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Old house retrofit using Demilec foam in wall and polyiso board OK?

I live in the Western Upper Peninsula of Michigan in a 100 year old house. I have taken the inside down to the studs. I have removed all exterior wood siding. Western exposure was taken completely down to the studs. Plywood sheathing installed, All other exposures kept 1 by sheathing boards, I have covered exterior with 1 inch polyiso board with fiber cover (warm wall).
All boards taped and caulked at joints. Insulation board then covered with Tyvek. Metal flashing above all openings. RainSlicker on top of Tyvek to provide a separation for ventilation of the rainscreen of wood siding. I want to put a 3/4 layer of foil polyiso on the inside beneath the sheetrock. I plan on using energy recovery ventilation. Is the interior poly iso an issue? I have tried to be meticulous in the sealing around windows and doors.
It is my understanding that I really do not need a vapor barrier as most moisture movement is due to air flow and that is unlikely in a foam filled cavity.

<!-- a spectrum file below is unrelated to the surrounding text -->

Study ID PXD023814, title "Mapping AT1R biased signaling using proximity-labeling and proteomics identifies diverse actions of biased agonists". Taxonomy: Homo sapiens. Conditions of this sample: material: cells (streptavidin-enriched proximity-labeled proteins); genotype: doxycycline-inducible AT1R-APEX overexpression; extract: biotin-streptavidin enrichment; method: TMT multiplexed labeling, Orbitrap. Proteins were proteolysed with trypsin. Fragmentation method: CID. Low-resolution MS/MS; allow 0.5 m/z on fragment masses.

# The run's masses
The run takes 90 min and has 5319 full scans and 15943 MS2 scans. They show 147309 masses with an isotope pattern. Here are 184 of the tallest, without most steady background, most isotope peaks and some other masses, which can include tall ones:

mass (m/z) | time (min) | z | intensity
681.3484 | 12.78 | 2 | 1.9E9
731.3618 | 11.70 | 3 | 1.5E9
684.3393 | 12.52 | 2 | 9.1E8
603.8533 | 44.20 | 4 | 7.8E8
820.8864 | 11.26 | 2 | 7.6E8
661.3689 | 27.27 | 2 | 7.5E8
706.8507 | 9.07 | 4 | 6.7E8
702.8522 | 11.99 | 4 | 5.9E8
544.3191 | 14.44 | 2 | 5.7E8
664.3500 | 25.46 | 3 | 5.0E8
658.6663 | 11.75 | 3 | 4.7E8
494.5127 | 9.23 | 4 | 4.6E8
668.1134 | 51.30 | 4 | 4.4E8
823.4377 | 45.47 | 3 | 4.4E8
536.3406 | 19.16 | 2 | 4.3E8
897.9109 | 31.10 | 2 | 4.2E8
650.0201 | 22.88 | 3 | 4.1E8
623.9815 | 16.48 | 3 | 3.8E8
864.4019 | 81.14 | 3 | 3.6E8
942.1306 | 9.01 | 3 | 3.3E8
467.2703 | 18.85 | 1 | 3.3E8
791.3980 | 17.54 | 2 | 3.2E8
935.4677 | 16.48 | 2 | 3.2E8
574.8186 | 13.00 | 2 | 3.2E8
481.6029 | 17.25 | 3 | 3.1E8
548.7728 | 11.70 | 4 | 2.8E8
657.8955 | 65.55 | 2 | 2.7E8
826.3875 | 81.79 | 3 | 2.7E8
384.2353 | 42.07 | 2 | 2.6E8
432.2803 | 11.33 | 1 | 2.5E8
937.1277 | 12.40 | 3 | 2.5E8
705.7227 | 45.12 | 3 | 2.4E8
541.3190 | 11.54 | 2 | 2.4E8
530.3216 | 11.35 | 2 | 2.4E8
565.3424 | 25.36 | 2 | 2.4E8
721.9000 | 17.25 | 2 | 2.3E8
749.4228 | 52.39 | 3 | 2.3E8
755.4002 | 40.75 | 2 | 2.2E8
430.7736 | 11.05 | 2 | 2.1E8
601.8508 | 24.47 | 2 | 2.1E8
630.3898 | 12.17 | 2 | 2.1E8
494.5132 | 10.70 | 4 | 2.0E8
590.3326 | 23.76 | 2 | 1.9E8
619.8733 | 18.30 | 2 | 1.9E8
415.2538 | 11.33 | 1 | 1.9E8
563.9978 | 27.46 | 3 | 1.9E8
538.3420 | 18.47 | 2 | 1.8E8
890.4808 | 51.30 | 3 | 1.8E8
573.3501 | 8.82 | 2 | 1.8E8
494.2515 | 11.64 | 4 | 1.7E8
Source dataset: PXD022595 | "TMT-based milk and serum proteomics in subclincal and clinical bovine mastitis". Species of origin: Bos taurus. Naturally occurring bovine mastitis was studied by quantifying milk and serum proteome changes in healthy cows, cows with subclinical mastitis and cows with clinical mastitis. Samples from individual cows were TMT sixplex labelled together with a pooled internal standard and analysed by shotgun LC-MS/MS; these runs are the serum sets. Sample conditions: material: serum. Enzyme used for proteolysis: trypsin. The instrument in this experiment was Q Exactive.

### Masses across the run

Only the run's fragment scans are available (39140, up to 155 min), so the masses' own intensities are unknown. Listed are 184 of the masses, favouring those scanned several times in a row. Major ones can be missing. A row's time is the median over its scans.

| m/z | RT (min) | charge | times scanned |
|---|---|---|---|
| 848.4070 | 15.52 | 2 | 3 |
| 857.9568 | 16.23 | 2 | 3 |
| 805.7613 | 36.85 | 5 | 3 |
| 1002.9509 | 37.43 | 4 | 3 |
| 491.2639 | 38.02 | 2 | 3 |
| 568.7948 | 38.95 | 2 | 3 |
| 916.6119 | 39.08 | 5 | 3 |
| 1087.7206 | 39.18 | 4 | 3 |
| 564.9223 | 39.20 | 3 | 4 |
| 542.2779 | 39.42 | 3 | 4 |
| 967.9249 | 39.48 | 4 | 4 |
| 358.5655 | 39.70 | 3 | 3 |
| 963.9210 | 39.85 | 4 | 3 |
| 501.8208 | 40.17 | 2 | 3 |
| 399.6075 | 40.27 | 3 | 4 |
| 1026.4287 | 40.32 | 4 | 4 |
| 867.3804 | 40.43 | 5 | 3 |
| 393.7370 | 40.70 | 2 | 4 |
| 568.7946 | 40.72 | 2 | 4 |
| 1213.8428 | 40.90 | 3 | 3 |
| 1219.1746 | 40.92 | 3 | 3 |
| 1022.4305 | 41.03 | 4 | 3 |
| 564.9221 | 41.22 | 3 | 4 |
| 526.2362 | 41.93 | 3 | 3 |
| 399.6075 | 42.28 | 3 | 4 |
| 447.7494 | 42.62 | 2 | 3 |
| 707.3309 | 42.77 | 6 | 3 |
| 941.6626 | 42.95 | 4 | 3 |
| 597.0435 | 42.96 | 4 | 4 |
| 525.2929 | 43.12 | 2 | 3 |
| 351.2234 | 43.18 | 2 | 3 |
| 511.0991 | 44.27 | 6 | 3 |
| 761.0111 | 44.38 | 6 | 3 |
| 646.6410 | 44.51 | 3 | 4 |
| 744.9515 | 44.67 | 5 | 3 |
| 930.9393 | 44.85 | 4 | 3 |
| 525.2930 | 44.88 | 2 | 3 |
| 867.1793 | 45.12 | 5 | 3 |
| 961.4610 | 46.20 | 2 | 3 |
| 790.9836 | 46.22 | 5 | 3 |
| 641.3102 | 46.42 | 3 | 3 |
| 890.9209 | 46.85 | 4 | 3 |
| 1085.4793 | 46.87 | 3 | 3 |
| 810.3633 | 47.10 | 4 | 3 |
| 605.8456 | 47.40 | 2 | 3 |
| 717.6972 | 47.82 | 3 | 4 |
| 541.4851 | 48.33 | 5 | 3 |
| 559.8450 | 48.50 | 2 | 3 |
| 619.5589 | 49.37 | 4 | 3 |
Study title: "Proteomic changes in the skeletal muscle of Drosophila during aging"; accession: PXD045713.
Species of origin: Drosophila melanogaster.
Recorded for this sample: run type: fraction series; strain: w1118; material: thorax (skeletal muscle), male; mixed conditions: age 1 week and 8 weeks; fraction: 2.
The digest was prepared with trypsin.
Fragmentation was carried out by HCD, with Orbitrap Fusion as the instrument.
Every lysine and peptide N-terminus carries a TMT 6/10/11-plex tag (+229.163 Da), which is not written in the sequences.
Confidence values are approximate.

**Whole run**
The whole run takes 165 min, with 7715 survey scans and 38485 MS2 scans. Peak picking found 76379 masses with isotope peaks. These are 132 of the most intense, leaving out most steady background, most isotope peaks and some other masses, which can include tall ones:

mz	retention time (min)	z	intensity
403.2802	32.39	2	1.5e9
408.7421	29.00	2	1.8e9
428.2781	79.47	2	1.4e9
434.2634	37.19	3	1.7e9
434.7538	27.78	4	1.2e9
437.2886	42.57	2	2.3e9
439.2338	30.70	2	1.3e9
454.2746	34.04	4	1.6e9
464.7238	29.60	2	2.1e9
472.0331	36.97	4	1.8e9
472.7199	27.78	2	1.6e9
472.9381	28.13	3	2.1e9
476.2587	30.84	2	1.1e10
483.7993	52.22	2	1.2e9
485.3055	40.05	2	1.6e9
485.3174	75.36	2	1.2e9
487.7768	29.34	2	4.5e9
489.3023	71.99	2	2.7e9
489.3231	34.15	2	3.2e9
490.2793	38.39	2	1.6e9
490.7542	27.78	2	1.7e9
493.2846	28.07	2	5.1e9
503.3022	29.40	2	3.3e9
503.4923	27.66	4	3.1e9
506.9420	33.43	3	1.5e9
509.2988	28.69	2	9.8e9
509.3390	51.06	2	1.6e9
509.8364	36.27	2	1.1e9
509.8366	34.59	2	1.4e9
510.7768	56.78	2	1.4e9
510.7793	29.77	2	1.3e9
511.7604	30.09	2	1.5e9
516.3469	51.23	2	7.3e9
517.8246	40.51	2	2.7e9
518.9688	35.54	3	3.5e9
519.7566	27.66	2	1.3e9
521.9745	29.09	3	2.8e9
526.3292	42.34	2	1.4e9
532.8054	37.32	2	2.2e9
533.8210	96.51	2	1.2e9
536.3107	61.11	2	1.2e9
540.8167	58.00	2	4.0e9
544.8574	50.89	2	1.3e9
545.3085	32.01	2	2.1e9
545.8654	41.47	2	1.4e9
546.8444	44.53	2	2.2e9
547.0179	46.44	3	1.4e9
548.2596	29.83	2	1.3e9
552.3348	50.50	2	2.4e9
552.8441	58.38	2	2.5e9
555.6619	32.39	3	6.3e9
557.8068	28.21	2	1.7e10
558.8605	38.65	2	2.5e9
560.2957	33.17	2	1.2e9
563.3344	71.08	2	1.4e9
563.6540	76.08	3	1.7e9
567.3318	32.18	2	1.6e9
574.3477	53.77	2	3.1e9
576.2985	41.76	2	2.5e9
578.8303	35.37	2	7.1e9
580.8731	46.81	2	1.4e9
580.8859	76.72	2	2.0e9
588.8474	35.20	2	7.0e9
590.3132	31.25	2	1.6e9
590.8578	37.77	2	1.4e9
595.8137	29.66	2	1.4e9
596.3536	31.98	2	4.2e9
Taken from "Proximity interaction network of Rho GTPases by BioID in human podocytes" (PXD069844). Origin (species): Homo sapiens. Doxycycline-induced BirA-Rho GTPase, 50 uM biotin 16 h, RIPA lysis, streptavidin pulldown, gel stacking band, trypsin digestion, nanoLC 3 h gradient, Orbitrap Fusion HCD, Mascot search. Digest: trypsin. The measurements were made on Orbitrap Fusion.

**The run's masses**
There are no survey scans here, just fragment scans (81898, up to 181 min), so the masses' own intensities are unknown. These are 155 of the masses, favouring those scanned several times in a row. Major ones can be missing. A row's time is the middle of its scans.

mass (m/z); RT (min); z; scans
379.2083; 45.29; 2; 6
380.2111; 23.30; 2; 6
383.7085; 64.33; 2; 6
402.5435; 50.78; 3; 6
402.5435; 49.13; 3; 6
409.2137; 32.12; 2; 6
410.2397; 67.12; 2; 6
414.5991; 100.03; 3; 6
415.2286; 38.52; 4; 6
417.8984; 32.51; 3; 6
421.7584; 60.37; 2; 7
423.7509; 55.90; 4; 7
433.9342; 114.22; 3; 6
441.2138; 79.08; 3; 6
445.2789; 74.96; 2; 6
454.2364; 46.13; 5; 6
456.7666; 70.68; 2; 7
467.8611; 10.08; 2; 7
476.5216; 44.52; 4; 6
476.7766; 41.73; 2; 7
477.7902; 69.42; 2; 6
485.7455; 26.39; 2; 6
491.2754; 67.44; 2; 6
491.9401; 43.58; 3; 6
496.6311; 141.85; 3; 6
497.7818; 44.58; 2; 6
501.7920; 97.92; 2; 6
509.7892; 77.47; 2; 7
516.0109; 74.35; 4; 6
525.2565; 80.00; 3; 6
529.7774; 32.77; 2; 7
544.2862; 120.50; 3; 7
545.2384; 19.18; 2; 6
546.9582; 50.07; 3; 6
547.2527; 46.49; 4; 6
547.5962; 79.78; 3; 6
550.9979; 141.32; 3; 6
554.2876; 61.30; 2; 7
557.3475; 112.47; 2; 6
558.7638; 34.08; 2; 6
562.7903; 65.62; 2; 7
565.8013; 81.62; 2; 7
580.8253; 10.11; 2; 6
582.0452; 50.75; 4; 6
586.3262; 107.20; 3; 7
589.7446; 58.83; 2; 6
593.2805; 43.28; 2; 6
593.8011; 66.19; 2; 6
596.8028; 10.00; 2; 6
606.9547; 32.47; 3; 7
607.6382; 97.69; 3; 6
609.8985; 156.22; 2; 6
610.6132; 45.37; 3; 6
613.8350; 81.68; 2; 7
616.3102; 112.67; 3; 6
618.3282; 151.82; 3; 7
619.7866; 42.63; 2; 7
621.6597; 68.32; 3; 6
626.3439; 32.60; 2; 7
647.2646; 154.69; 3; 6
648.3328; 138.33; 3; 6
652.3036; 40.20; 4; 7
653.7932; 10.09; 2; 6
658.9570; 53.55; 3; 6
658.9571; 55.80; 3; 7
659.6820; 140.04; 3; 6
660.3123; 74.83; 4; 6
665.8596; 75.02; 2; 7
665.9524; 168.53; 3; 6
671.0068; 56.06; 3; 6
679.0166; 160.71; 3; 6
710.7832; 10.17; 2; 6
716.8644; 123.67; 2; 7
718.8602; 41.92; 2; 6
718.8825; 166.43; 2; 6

Asked by Anonymous
Posted May 28, 2010 11:49 PM ET
Edited May 29, 2010 5:15 AM ET


2 Answers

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It certainly doesn't sound as if you are going to be getting any air moving through your wall. But the interior foil-faced polyiso will make it impossible for the wall to dry to the inside; that's a risk. It's always possible that a flashing defect will allow wind-driven rain to enter your wall. If that happens, it will be unforgiving.

If you really want to add another layer of polyiso to the wall, why not add it to the exterior, where it belongs? Then your wall will have some ability to dry to the interior.

Answered by Martin Holladay
Posted May 29, 2010 5:09 AM ET



I agree with Martin that it would be a mistake to have two vapor-impermeable wall surfaces. But I disagree that the outside is "where it belongs".

1" of polyiso may not be enough to keep the sheathing above the dewpoint, since that's dependent on the R-value ratio between outside and inside insulation, but it will prevent the sheathing from drying in the dominant vapor drive direction in a cold climate, which is inside-to-out. With a rainscreen, there will be little solar radiant vapor drive toward the inside, so it makes much more sense to apply a vapor impermeable layer (if it makes sense at all, which it almost never does) on the inside to prevent the exfiltration and diffusion which creates condensation potential.

Answered by Riversong
Posted May 29, 2010 12:12 PM ET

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